In a recent article entitled “The Velocity of Money,“author John Mauldin, takes on the daunting task of explaining how the speed and frequency with which money moves from person to person and business to business affects the health of our economy.
The flow of money works like this: Money circulates locally when I pay my mechanic $200 to fix my car, he uses that $200 to invest in tools from a hardware store, and the store owner uses the same $200 to pay one of his employees. The employee then uses the same $200 to buy groceries for his family, and the grocer uses the $200 to have his delivery van serviced by the mechanic.
The effect of that money on the local economy is multiplied each time it moves from hand to hand. If money isn’t circulating because people and businesses are hoarding cash because of worries about layoffs or recession, then…
…the whole local economy grids to a halt.
With the recent $700 Billion financial bailout, this seems like a good time to learn more about how our country’s economic plumbing works. For the sake of blog brevity, the following is a “Reader’s Digest” version of Mr. Maudlin’s original article:
When most of us think of the velocity of money, we think of how fast it goes through our hands – and with Christmas looming, the velocity, at least in terms of how fast money seems to go out the door, seems faster than normal.
In this week’s letter we talk about what most market observers are not seeing, and why you should be paying attention.
I cannot overly stress how important this is. If you want to understand the markets, the dollar, gold, and more, you have to have this information down. You will need to put on your thinking cap, as much of what I am writing is counterintuitive and certainly not considered as received wisdom in much of the financial-commentator media.
What is the velocity of money? It is the average frequency with which a unit of money is spent. Let’s assume a very small economy of just you and me, which has a money supply of $100. I have the $100 and spend it to buy $100 worth of flowers from you. You in turn spend the $100 to buy books from me. We have created $200 of our “gross domestic product” from a money supply of just $100. If we do that transaction every month, in a year we would have $2400 of “GDP” from our $100 monetary base.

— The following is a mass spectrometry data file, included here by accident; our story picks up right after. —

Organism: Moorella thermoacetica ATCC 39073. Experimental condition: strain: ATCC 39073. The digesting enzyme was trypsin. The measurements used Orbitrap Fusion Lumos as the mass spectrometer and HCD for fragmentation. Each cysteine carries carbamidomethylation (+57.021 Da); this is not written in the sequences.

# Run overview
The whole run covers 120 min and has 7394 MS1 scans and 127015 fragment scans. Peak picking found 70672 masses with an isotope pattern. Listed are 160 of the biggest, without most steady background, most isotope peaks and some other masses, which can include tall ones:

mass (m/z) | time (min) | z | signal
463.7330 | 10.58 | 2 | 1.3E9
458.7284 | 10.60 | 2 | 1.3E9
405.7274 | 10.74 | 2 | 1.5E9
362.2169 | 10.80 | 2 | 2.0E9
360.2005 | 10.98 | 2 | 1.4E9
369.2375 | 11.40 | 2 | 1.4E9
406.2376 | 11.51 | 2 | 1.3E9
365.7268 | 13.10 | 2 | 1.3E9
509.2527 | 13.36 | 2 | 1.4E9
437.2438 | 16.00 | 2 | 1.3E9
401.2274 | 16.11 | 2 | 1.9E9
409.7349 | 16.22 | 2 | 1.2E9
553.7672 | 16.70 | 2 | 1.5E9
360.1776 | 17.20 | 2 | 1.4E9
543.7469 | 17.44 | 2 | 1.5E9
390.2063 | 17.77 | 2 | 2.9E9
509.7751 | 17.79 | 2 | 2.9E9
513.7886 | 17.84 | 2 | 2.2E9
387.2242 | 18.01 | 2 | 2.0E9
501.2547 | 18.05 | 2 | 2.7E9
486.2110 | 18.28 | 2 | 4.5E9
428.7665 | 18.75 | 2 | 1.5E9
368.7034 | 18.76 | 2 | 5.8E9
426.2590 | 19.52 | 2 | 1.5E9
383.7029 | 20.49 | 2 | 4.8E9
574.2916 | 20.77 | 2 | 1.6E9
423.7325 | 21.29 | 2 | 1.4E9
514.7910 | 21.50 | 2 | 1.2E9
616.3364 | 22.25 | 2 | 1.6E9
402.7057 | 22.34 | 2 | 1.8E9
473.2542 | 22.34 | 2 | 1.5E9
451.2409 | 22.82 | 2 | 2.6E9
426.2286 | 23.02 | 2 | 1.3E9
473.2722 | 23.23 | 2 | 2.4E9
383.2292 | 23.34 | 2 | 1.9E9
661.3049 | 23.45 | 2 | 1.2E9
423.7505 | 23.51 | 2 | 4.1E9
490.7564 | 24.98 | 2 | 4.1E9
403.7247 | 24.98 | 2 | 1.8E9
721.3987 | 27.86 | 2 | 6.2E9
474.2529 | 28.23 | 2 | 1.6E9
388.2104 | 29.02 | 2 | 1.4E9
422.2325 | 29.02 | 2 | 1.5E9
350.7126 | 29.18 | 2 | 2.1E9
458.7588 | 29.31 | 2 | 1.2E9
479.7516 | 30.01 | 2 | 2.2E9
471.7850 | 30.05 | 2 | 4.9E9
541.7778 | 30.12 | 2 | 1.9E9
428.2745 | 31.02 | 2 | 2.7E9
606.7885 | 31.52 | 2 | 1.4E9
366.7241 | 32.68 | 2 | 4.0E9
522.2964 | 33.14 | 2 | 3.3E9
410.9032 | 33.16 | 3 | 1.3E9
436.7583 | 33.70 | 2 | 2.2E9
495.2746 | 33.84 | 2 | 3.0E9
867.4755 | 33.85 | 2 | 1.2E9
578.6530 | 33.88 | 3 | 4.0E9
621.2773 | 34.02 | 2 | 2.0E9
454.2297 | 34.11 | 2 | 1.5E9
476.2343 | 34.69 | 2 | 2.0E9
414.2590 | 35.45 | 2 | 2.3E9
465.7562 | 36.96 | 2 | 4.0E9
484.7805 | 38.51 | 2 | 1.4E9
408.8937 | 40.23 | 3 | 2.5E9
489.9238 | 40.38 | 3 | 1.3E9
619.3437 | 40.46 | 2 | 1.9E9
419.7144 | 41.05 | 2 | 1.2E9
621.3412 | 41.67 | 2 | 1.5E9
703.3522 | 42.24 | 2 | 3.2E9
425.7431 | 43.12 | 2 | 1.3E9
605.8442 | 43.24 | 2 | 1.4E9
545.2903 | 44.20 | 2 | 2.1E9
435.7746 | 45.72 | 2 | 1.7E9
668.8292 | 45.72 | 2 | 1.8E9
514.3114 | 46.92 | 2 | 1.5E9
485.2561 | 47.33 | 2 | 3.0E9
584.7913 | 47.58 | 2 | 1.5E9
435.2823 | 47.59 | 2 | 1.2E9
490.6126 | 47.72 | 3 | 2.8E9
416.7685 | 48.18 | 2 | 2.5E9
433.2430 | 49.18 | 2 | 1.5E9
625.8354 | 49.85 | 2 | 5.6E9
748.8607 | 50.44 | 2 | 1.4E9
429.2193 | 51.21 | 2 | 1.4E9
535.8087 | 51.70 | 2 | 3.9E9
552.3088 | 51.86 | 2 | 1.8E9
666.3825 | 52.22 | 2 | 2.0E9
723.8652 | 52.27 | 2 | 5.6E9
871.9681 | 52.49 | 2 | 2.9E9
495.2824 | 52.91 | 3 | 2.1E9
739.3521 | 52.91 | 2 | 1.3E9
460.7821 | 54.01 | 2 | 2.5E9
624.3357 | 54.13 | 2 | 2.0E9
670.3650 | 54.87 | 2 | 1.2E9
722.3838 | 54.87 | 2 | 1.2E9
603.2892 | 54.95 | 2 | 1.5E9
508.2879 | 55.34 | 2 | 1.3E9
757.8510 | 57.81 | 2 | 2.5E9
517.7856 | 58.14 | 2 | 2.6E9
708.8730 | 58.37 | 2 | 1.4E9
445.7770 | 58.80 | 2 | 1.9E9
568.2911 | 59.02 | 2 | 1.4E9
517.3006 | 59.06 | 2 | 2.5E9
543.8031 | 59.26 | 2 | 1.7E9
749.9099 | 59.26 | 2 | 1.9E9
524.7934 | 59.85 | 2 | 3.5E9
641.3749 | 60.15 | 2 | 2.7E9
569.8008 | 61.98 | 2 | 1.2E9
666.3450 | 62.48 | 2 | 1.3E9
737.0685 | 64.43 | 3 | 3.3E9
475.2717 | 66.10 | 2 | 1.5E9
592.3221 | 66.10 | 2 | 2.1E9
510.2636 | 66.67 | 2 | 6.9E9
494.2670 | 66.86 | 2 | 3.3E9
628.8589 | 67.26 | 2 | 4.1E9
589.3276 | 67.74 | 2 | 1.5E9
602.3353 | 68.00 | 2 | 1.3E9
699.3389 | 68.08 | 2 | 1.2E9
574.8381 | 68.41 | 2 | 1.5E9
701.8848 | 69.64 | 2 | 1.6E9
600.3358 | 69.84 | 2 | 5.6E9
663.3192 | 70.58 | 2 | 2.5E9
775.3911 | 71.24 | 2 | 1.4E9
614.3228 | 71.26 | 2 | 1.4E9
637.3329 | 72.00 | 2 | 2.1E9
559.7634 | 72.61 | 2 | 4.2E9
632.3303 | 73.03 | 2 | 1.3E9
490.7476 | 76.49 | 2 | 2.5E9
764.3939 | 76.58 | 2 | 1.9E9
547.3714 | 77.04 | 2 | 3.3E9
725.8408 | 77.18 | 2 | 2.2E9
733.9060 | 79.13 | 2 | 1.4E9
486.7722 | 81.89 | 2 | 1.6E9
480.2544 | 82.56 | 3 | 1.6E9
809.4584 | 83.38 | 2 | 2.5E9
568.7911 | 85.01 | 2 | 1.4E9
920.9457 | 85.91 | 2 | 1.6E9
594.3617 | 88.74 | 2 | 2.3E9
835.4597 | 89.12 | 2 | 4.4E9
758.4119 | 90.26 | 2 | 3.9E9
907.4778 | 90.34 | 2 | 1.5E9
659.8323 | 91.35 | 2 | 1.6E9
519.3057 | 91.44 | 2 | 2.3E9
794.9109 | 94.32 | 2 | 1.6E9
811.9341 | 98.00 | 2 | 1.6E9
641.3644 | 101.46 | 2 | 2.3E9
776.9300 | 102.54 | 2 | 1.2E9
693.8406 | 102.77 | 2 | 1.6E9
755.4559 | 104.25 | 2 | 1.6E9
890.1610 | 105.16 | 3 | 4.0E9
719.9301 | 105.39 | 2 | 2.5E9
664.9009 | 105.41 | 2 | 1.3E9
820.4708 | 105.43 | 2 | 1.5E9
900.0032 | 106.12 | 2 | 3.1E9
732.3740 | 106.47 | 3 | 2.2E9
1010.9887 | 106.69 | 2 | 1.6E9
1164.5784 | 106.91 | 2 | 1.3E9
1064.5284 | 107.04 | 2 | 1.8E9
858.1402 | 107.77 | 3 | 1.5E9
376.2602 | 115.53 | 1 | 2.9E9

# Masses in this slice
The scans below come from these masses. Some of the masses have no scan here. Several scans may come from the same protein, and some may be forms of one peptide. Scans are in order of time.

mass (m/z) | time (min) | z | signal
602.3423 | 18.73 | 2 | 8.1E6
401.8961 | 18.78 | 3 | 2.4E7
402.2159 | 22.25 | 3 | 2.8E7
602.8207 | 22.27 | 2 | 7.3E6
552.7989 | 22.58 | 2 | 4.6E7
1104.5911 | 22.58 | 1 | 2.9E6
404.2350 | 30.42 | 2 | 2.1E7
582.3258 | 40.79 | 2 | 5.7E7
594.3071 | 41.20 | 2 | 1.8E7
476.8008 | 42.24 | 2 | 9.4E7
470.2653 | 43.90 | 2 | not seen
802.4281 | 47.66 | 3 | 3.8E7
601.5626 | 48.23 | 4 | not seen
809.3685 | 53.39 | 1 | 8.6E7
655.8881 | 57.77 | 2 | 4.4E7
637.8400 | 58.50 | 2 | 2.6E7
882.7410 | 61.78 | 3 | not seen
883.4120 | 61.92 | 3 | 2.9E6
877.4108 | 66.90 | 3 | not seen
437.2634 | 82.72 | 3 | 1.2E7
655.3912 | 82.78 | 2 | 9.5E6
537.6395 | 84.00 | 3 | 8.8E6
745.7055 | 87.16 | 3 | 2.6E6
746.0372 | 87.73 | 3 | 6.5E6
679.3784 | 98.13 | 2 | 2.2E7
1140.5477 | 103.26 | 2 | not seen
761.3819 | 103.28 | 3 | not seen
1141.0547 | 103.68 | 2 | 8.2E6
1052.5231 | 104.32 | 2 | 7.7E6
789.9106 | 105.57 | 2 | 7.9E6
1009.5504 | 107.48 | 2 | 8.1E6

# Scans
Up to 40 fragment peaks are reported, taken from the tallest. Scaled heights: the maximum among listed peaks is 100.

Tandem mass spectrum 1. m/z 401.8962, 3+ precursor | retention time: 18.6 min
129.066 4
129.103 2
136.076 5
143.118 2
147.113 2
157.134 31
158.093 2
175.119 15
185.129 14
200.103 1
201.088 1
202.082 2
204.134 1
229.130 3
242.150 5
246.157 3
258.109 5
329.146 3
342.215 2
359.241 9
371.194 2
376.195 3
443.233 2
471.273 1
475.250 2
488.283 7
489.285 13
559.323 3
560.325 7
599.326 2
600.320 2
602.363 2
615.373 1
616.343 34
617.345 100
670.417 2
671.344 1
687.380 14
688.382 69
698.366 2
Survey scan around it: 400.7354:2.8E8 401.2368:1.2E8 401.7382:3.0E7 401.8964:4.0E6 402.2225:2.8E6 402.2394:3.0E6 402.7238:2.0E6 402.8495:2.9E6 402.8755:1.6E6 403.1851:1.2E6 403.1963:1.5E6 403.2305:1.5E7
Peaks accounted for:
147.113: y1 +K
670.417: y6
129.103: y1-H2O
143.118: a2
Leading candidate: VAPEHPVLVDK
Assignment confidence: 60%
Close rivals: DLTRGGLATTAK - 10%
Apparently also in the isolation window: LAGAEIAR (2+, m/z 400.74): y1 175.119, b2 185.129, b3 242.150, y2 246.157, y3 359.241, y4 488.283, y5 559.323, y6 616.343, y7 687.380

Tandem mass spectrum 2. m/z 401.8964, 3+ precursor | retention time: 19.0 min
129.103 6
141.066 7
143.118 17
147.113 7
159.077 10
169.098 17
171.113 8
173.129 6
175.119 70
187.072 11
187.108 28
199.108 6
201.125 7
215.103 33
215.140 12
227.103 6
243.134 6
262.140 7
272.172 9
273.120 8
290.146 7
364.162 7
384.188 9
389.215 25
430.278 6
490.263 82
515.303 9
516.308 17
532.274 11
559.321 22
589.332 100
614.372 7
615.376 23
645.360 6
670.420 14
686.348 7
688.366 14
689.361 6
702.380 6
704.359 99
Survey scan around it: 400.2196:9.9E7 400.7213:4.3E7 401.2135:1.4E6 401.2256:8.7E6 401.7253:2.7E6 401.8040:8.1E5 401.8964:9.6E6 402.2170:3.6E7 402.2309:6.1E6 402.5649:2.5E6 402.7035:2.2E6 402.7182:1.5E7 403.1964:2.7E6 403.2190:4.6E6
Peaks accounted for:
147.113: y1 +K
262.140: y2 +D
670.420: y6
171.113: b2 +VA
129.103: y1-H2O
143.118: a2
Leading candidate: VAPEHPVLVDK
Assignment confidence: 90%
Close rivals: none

Gross domestic product is a function not just of the money supply but how fast the money supply moves through the economy.
Now, let’s complicate our illustration just a bit. Let’s assume an island economy with 10 businesses and a money supply of $1,000,000. If each business does approximately $100,000 of business a quarter, then the gross domestic product for the island would be $4,000,000 (4 times the $1,000,000 quarterly production). The velocity of money in that economy is 4.
But what if our businesses got more productive? We introduce all sorts of interesting financial instruments, banking, new production capacity, computers, etc.; and now everyone is doing $100,000 per month. Now our GDP is $12,000,000 and the velocity of money is 12. But we have not increased the money supply. Again, we assume that all businesses buy and sell the same amount every month. There are no winners and losers as of yet.
Now let’s complicate matters. Two of the kids of the owners of the businesses decide to go into business for themselves. Having learned from their parents, they immediately become successful and start doing $100,000 a month themselves. GDP potentially goes to $14,000,000. But, in order for everyone to stay at the same level of gross income, the velocity of money must increase to 14. Now, this is important. If the velocity of money does NOT increase, that means (in our simple island world) that on average each business is now going to buy and sell less each month. Remember, nominal GDP is money supply times velocity. If velocity does not increase and money supply stays the same, GDP must stay the same, and the average business (there are now 12) goes from doing $1,200,000 a year down to $1,000,000.
Each business now is doing around $80,000 per month. Overall production on our island is the same, but is divided up among more businesses. For each of the businesses, it feels like a recession. They have fewer dollars, so they buy less and prices fall.
It is basic supply and demand.
Now, there is no exact way to determine the right size of the money supply. It definitely needs to grow each year by at least the growth in the size of the economy, plus some more for new population, and you have to factor in productivity. If you don’t then deflation will appear. But if the central bank increased the money supply too much, you would have too much money chasing too few goods, and inflation would rear its ugly head.
Within a few quarters, we will be facing outright deflation. The Fed is going to monetize at least a portion of what will be a $1+ trillion dollar US deficit. They have announced they are going to purchase $800 billion in mortgage-backed and other types of consumer loan assets. That will be a direct infusion of dollars into the economy. That is serious monetization.
We will soon see which additional deflation-fighting policies the Fed will adopt. It is quite possible that we will see the Fed start to set rates on longer-term bills and even bonds in an effort to pull down longer-term rates for corporations and individuals.
There will come a time when the Fed will have to “take back” some of the liquidity they are going to provide. That means we could be in for a multi-year period of slow growth after we pull out of this recession. And this recession could easily last through 2009.
John Mauldin, Best-Selling author and recognized financial expert, is also editor of the free Thoughts From the Frontline that goes to over 1 million readers each week.